Question of Faith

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I moved to the Kashmir Valley for the first time in the winter of 1979 to rejoin my battalion, located at that time next to a charming, rustic village nestling in the mountains, about twenty kilometers from Srinagar. Terrorism had not yet raised its ugly head in those days and the valley was thronged with tourists from all over the country as also from most parts of the world. My wife and I often travelled on our scooter to explore the countryside with its gurgling brooks and majestic Chinar trees. During our frequent sojourns we invariably came across a host of small tombs called 'Mazars' dotting the roadside, each having a multitude of green flags flying proudly in the breeze. There was no shortage of visitors to these Mazars, believed to be the resting place of ancient sages and reverentially called 'Pir Babas".  An occasional visitor would often put up a green flag while seeking the blessings of the 'Pir' and thus the flags became an integral part of each tomb.
My unit had a mascot, a very large sized goat called Moti. He had been brought up in the unit since birth and as Moti was in the care of the personnel of the pipe band, they trained him to march in step to the beat of military tunes. From there to becoming the mascot was but a matter of time. Moti was duly given the uniform and other accoutrements worn by the band and became an inseparable part of unit life. He even got his lance corporal stripes when he was due for promotion. However, Moti could get temperamental and on one ceremonial occasion, he not only marched to the wrong beat but stepped out of line. The Commanding Officer (CO) was not pleased with this show of indiscipline and had his stripe removed. The pipe band was heartbroken as was the rest of the battalion, though Moti didn't seem too overly upset by the punishment. Anyway, when the mascot did a good job next time around, the CO restored his rank, much to the relief of all concerned.
Unfortunately, age was catching up with Moti, who at sixteen years was approaching the last stage of his life. He was a Sergeant now, having been promoted by previous COs, and still did duties as a mascot, but all of us knew that time was running out for him. When he finally died at the ripe old age of just under seventeen years, he was given a befitting burial near the entrance to the unit area and a small tombstone was erected in his honour with the single word 'MOTI' emblazoned in large letters.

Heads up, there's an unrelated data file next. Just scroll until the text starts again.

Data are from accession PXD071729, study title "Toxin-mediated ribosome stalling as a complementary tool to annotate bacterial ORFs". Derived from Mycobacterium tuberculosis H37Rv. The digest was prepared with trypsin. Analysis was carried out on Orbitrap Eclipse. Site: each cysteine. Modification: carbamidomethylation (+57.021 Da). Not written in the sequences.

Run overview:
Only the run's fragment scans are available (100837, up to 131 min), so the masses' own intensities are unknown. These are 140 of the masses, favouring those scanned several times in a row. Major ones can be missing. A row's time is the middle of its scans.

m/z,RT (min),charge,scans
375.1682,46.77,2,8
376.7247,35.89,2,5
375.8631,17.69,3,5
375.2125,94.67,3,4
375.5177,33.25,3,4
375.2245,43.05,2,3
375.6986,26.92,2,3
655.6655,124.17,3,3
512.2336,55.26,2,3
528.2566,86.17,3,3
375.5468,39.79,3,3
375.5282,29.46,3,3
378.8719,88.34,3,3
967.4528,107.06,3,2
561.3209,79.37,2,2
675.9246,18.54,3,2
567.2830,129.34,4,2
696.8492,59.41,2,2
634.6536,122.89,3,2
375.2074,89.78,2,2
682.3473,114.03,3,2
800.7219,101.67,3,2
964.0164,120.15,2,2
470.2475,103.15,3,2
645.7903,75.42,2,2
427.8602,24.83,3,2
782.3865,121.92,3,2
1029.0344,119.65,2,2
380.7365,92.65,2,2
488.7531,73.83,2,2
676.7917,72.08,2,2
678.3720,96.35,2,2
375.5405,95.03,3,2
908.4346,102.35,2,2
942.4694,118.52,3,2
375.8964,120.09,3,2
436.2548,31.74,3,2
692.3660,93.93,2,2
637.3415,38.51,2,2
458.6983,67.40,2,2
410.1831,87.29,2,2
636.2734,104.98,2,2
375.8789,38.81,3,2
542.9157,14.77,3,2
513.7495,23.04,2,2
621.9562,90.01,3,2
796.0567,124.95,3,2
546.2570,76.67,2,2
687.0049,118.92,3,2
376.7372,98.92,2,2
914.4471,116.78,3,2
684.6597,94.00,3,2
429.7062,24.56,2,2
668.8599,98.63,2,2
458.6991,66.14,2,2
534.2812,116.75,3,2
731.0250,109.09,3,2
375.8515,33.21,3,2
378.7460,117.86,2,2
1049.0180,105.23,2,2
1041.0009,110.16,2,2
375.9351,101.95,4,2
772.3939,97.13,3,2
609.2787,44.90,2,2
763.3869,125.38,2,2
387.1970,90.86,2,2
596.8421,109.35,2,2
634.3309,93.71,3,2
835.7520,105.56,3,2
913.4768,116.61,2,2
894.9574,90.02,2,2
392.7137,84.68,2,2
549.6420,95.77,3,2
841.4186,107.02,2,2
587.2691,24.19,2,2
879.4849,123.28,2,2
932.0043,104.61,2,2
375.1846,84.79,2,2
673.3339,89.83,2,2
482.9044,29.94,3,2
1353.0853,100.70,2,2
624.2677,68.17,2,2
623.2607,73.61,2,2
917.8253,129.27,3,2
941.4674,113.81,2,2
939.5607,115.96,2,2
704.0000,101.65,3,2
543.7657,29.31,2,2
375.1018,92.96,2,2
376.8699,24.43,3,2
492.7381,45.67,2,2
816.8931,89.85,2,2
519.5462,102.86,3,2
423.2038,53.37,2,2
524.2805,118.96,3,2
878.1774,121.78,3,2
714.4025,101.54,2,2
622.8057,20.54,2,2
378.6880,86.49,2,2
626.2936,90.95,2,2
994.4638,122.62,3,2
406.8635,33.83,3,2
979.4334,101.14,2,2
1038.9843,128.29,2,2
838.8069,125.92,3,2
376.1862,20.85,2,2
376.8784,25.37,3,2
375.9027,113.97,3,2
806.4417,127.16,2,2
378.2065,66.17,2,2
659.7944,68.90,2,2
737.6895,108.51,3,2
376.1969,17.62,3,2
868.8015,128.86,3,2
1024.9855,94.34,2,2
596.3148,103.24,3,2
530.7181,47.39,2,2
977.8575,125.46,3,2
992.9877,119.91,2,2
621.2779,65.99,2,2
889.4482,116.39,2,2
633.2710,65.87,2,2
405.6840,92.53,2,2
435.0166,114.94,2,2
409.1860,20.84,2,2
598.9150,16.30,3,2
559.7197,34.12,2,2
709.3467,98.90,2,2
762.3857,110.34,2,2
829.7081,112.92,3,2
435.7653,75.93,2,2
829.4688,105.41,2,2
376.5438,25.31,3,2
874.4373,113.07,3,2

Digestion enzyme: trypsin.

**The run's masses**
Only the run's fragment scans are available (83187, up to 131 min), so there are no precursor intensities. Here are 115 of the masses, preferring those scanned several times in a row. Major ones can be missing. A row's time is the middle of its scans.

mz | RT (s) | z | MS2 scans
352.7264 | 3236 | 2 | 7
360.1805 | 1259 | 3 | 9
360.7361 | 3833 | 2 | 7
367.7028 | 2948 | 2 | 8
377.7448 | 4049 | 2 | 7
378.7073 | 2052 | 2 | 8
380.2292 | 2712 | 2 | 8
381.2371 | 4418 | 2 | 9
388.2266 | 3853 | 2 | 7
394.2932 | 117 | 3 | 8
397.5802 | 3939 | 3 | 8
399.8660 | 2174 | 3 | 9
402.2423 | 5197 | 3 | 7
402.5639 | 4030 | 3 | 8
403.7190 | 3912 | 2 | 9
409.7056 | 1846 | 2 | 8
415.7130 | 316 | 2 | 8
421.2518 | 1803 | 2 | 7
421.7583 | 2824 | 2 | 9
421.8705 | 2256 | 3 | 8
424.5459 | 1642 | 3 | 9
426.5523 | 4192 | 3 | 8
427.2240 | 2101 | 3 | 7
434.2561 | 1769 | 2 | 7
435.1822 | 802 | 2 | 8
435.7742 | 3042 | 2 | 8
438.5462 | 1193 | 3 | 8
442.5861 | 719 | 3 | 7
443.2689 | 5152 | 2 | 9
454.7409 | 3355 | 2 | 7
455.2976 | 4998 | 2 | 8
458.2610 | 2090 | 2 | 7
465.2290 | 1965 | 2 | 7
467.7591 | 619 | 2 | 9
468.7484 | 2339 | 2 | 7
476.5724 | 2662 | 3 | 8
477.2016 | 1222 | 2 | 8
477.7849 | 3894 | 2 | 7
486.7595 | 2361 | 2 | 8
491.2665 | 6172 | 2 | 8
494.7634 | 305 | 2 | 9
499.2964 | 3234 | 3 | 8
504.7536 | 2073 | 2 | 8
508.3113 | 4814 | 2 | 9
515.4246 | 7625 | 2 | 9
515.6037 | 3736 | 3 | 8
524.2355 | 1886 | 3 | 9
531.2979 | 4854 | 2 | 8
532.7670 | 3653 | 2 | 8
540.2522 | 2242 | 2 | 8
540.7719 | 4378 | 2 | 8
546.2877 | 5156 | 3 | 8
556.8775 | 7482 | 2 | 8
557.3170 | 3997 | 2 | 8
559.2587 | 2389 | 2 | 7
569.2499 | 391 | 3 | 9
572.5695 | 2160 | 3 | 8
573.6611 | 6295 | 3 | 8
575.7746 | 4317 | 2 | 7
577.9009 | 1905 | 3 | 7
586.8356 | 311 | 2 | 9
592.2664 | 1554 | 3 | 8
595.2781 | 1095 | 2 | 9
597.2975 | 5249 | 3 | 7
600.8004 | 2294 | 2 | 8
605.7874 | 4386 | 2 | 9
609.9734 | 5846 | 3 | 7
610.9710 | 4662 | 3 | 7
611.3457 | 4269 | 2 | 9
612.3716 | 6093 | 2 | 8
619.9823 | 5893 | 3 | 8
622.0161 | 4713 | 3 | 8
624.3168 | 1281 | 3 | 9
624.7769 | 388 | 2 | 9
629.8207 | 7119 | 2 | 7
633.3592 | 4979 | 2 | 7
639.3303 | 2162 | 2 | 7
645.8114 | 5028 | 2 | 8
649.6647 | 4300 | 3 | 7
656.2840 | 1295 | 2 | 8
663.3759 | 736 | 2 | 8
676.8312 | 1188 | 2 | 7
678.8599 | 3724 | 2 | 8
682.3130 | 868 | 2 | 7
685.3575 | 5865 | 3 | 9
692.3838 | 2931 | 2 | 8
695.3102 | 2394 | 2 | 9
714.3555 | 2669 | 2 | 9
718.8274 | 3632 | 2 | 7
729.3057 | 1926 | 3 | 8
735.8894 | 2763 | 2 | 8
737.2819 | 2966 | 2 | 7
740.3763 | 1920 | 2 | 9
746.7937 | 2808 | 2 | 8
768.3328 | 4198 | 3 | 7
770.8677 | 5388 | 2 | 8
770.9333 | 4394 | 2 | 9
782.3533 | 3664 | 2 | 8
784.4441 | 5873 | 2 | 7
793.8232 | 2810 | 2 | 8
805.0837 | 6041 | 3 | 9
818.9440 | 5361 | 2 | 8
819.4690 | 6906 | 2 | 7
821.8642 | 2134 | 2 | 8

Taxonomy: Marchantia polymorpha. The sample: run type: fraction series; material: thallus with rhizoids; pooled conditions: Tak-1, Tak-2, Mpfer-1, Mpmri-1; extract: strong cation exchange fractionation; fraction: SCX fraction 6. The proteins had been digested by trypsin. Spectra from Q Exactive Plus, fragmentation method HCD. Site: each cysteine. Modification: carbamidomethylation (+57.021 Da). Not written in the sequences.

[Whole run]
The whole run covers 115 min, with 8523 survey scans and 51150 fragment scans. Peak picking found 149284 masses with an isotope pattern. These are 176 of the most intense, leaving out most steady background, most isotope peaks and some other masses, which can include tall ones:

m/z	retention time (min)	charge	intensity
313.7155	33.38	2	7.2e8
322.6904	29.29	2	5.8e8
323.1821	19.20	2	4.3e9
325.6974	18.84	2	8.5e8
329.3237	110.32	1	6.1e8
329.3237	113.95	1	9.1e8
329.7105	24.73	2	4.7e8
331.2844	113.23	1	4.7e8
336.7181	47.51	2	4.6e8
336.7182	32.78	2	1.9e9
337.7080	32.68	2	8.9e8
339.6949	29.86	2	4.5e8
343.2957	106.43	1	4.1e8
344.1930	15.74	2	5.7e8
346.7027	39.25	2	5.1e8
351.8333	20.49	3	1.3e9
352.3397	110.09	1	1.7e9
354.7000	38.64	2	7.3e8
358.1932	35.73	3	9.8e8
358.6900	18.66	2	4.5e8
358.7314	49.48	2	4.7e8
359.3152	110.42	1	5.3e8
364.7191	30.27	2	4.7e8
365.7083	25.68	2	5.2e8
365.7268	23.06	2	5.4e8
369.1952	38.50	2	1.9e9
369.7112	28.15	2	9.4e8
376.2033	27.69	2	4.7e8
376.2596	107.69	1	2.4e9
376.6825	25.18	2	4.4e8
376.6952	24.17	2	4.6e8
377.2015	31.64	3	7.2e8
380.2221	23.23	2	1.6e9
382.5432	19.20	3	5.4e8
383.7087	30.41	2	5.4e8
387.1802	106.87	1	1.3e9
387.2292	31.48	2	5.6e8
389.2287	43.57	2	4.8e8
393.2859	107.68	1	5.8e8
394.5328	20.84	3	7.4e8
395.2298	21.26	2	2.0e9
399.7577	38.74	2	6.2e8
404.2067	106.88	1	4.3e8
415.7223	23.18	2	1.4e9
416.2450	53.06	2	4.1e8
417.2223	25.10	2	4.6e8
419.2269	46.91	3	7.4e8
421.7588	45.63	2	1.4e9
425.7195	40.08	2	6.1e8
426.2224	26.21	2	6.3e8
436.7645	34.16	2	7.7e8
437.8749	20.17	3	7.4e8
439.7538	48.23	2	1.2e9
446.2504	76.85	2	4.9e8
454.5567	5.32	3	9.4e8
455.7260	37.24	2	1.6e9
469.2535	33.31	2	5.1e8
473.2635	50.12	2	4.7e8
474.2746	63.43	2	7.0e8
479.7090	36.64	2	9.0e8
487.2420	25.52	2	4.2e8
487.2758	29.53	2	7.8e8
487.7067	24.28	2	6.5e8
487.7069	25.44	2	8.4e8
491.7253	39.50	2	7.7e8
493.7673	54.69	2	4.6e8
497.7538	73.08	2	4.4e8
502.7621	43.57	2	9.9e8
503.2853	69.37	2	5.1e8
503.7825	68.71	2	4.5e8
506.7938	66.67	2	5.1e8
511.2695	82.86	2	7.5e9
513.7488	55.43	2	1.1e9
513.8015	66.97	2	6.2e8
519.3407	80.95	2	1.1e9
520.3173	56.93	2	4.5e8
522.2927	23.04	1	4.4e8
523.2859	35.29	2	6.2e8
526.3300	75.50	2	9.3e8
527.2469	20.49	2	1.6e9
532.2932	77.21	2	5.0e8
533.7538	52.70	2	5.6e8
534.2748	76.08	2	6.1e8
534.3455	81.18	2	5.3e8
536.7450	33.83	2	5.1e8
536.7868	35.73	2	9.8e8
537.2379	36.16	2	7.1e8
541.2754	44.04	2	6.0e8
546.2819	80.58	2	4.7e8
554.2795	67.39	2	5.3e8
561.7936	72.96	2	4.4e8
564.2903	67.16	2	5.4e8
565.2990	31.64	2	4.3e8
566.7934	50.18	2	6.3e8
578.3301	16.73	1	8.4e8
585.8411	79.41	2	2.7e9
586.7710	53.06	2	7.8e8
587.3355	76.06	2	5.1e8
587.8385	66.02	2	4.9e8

More than two decades later, while on an official visit to Srinagar, I fitted in a quick trip to my old unit location, more to go down memory lane than any other purpose. At the entrance to the unit, I observed a well maintained 'Mazar' and faint stirrings of the events of yesteryears made me halt at the spot. The young Captain accompanying me explained that it was perhaps the tomb of an ancient sage and his unit personnel always paid their respects at the site before moving out for operations. The tombstone was covered in green cloth. I raised the cloth and was not surprised to find the outline of the word 'Moti' still discernible. In typical military fashion, each successive battalion coming to the area had added on to the structure, which now had a gate, a boundary wall as also a roof to cover the tombstone. Time had lent credence to the legends that had spread about the miraculous powers of the revered 'Pir', his efficacy in granting boons and bestowing success. A motley collection of green coloured flags in assorted array sprinkled the area giving it a festive look. 
I wondered if I should reveal the truth about the shrine, but decided against it. Who was I to question faith? And if the act of planting a flag gave succour to some, then so be it. In life, Moti marched to the tune of martial music. In death, perhaps, his spirit played out long forgotten melodies to the many soldiers who visited his tomb, and gave them solace and strength to fight the cancer of terrorism afflicting the Valley.  I took the flag which the Captain had brought for the purpose and firmly placed it in the shrine. When I left, the flag was fluttering merrily in the breeze, perhaps to the rhythm of silent drumbeats of ancient songs. I had a feeling Moti was pleased. I certainly was.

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